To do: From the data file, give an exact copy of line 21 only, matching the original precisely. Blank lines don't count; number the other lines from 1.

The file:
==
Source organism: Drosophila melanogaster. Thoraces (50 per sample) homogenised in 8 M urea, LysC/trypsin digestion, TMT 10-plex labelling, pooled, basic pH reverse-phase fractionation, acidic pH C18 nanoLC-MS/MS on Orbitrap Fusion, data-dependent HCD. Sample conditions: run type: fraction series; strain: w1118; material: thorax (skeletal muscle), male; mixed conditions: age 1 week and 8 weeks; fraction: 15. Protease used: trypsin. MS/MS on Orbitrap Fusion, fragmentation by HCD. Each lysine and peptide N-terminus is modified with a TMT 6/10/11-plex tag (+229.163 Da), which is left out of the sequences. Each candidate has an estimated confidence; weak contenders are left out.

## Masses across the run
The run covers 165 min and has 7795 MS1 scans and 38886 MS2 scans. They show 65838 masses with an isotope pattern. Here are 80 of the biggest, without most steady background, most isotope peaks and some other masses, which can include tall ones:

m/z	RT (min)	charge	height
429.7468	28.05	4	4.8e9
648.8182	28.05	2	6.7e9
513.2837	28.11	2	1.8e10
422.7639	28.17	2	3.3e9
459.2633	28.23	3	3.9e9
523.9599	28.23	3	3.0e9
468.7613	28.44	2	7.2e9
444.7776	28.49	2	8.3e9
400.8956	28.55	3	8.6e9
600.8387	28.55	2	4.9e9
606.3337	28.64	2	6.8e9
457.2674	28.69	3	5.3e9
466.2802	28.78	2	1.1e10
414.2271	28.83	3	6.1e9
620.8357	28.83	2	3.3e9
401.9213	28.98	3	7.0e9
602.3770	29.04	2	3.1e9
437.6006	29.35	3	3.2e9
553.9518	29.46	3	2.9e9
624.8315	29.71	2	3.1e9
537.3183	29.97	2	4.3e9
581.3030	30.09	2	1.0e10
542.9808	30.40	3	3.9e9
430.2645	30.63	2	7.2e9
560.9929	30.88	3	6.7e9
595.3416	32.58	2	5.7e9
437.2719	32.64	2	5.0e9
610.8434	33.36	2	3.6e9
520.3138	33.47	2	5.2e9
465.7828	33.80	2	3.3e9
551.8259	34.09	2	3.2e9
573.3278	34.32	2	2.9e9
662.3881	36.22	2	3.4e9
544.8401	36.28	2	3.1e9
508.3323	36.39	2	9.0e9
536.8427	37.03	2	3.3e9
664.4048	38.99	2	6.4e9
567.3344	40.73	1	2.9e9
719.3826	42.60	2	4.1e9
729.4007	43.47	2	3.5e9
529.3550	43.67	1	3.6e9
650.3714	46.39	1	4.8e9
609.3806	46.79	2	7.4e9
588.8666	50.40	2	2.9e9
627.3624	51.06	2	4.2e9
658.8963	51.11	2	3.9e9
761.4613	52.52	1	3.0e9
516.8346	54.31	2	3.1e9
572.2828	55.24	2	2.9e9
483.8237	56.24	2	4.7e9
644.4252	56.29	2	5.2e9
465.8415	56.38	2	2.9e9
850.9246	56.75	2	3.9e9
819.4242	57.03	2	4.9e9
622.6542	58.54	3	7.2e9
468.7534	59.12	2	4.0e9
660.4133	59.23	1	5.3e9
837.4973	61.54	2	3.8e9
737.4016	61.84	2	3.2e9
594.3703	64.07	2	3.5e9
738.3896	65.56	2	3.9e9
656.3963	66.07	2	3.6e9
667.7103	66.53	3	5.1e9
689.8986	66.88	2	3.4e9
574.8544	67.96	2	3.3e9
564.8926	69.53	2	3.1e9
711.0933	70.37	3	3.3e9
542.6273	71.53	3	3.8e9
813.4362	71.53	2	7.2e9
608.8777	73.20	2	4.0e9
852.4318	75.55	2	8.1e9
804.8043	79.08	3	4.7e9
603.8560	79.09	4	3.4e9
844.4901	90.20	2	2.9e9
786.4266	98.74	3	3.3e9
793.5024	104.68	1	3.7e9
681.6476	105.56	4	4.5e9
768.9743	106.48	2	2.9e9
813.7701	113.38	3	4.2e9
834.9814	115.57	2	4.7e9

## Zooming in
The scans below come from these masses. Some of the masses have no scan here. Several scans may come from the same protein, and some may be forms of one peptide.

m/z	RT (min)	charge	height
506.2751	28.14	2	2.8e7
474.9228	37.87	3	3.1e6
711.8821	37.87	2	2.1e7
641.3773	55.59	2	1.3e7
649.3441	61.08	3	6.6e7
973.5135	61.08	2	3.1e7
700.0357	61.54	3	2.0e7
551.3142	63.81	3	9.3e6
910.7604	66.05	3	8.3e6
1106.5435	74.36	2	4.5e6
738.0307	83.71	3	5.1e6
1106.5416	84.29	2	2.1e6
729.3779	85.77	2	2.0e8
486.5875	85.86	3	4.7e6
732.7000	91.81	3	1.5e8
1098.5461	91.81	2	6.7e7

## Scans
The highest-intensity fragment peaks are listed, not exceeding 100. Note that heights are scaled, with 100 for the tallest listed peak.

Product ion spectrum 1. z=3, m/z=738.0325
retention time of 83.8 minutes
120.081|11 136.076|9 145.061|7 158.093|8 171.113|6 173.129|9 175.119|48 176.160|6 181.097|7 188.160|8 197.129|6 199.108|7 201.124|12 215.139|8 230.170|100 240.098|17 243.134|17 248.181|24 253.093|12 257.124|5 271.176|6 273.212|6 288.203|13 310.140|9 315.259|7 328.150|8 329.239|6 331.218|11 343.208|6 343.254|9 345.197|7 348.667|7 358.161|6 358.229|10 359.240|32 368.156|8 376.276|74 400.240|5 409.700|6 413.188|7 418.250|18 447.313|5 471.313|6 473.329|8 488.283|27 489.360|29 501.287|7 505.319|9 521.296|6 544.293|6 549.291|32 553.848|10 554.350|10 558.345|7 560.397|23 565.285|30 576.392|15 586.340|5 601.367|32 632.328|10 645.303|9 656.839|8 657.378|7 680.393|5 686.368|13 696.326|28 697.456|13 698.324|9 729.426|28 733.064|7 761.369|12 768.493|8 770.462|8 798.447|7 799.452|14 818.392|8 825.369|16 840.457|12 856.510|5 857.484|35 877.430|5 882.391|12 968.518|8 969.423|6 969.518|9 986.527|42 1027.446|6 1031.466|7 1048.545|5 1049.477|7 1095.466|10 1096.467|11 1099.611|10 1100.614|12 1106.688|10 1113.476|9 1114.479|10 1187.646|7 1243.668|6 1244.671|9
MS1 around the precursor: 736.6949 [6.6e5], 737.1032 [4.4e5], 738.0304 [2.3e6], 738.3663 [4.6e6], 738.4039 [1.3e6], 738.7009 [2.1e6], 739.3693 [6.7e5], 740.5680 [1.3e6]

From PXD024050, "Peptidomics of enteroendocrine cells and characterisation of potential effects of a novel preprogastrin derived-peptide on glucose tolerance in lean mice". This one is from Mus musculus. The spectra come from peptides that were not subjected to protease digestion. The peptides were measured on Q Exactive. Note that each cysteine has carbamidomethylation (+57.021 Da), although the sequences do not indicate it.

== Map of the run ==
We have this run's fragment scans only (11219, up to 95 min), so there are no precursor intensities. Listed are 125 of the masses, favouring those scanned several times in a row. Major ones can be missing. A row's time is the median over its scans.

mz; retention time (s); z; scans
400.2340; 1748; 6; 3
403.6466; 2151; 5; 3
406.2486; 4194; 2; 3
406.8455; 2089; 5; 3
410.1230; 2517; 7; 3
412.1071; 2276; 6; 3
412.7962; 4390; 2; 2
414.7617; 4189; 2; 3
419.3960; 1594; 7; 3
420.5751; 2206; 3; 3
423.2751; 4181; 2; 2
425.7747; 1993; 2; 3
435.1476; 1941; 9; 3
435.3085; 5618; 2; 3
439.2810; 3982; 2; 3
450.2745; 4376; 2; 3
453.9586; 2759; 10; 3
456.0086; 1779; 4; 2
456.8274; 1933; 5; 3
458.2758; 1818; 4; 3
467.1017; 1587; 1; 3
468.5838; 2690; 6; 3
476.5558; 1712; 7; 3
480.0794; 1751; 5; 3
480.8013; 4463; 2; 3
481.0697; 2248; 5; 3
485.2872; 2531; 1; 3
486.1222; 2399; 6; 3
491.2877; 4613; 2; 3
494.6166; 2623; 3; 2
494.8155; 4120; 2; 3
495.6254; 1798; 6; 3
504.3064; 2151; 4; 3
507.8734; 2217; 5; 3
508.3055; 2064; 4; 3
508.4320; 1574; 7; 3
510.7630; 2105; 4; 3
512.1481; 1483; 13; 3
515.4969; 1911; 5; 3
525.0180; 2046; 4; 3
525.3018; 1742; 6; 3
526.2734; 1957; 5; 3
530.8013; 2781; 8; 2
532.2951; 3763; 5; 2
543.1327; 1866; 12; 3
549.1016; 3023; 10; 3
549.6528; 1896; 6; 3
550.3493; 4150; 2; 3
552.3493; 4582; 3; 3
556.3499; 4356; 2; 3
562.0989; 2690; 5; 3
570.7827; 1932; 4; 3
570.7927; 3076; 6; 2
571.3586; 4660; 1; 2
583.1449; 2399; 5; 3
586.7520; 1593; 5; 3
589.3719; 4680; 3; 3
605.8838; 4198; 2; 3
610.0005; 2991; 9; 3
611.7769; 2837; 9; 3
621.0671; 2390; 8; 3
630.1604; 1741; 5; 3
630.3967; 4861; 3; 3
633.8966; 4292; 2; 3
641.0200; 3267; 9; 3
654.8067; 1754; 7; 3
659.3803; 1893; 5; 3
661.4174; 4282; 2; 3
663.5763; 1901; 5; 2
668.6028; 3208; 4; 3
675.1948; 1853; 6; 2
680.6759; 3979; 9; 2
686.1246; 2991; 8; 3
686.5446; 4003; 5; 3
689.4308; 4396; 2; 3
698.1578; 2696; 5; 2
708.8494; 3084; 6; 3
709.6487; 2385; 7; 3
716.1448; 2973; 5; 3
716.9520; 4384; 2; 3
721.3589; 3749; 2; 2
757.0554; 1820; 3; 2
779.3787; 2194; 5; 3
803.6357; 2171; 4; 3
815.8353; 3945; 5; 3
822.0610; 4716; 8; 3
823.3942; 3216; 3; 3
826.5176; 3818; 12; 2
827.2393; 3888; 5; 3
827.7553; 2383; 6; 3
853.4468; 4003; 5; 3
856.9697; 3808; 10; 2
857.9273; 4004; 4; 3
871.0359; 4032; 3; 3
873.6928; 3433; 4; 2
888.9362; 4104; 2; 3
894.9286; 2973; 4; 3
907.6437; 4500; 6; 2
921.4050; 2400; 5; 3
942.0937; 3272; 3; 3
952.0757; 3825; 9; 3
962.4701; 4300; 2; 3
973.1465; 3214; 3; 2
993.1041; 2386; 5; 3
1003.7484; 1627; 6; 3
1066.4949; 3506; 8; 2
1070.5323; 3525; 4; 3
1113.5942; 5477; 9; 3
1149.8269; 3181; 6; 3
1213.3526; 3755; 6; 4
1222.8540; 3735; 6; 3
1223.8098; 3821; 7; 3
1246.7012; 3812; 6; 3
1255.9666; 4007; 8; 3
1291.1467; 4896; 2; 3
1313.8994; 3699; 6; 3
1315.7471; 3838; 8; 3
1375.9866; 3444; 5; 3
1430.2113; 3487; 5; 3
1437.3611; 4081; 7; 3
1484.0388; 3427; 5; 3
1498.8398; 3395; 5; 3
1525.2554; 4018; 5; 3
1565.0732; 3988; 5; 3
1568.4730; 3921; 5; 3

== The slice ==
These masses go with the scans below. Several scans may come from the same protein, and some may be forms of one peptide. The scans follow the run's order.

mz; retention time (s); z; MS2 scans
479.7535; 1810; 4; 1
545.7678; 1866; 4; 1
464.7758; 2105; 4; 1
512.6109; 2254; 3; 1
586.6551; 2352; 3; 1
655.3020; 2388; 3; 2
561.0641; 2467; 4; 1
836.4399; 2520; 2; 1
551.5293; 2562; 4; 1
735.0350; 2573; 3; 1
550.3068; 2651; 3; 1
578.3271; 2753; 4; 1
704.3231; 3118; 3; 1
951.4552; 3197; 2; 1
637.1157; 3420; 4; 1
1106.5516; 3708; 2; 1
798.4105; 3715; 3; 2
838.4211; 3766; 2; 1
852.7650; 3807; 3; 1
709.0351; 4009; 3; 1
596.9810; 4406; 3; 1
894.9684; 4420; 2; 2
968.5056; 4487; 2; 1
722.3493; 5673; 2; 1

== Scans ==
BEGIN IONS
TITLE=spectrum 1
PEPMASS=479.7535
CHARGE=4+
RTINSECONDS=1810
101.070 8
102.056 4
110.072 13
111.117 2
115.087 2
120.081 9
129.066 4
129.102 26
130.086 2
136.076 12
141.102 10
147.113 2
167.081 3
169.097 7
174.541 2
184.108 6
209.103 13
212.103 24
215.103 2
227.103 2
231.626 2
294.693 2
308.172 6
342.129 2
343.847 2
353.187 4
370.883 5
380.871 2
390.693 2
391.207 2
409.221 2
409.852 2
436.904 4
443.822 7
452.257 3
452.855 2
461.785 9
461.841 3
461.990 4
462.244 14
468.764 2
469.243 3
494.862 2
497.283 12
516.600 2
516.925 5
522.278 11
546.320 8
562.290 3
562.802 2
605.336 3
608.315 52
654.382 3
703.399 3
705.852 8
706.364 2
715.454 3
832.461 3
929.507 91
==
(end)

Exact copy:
602.3770	29.04	2	3.1e9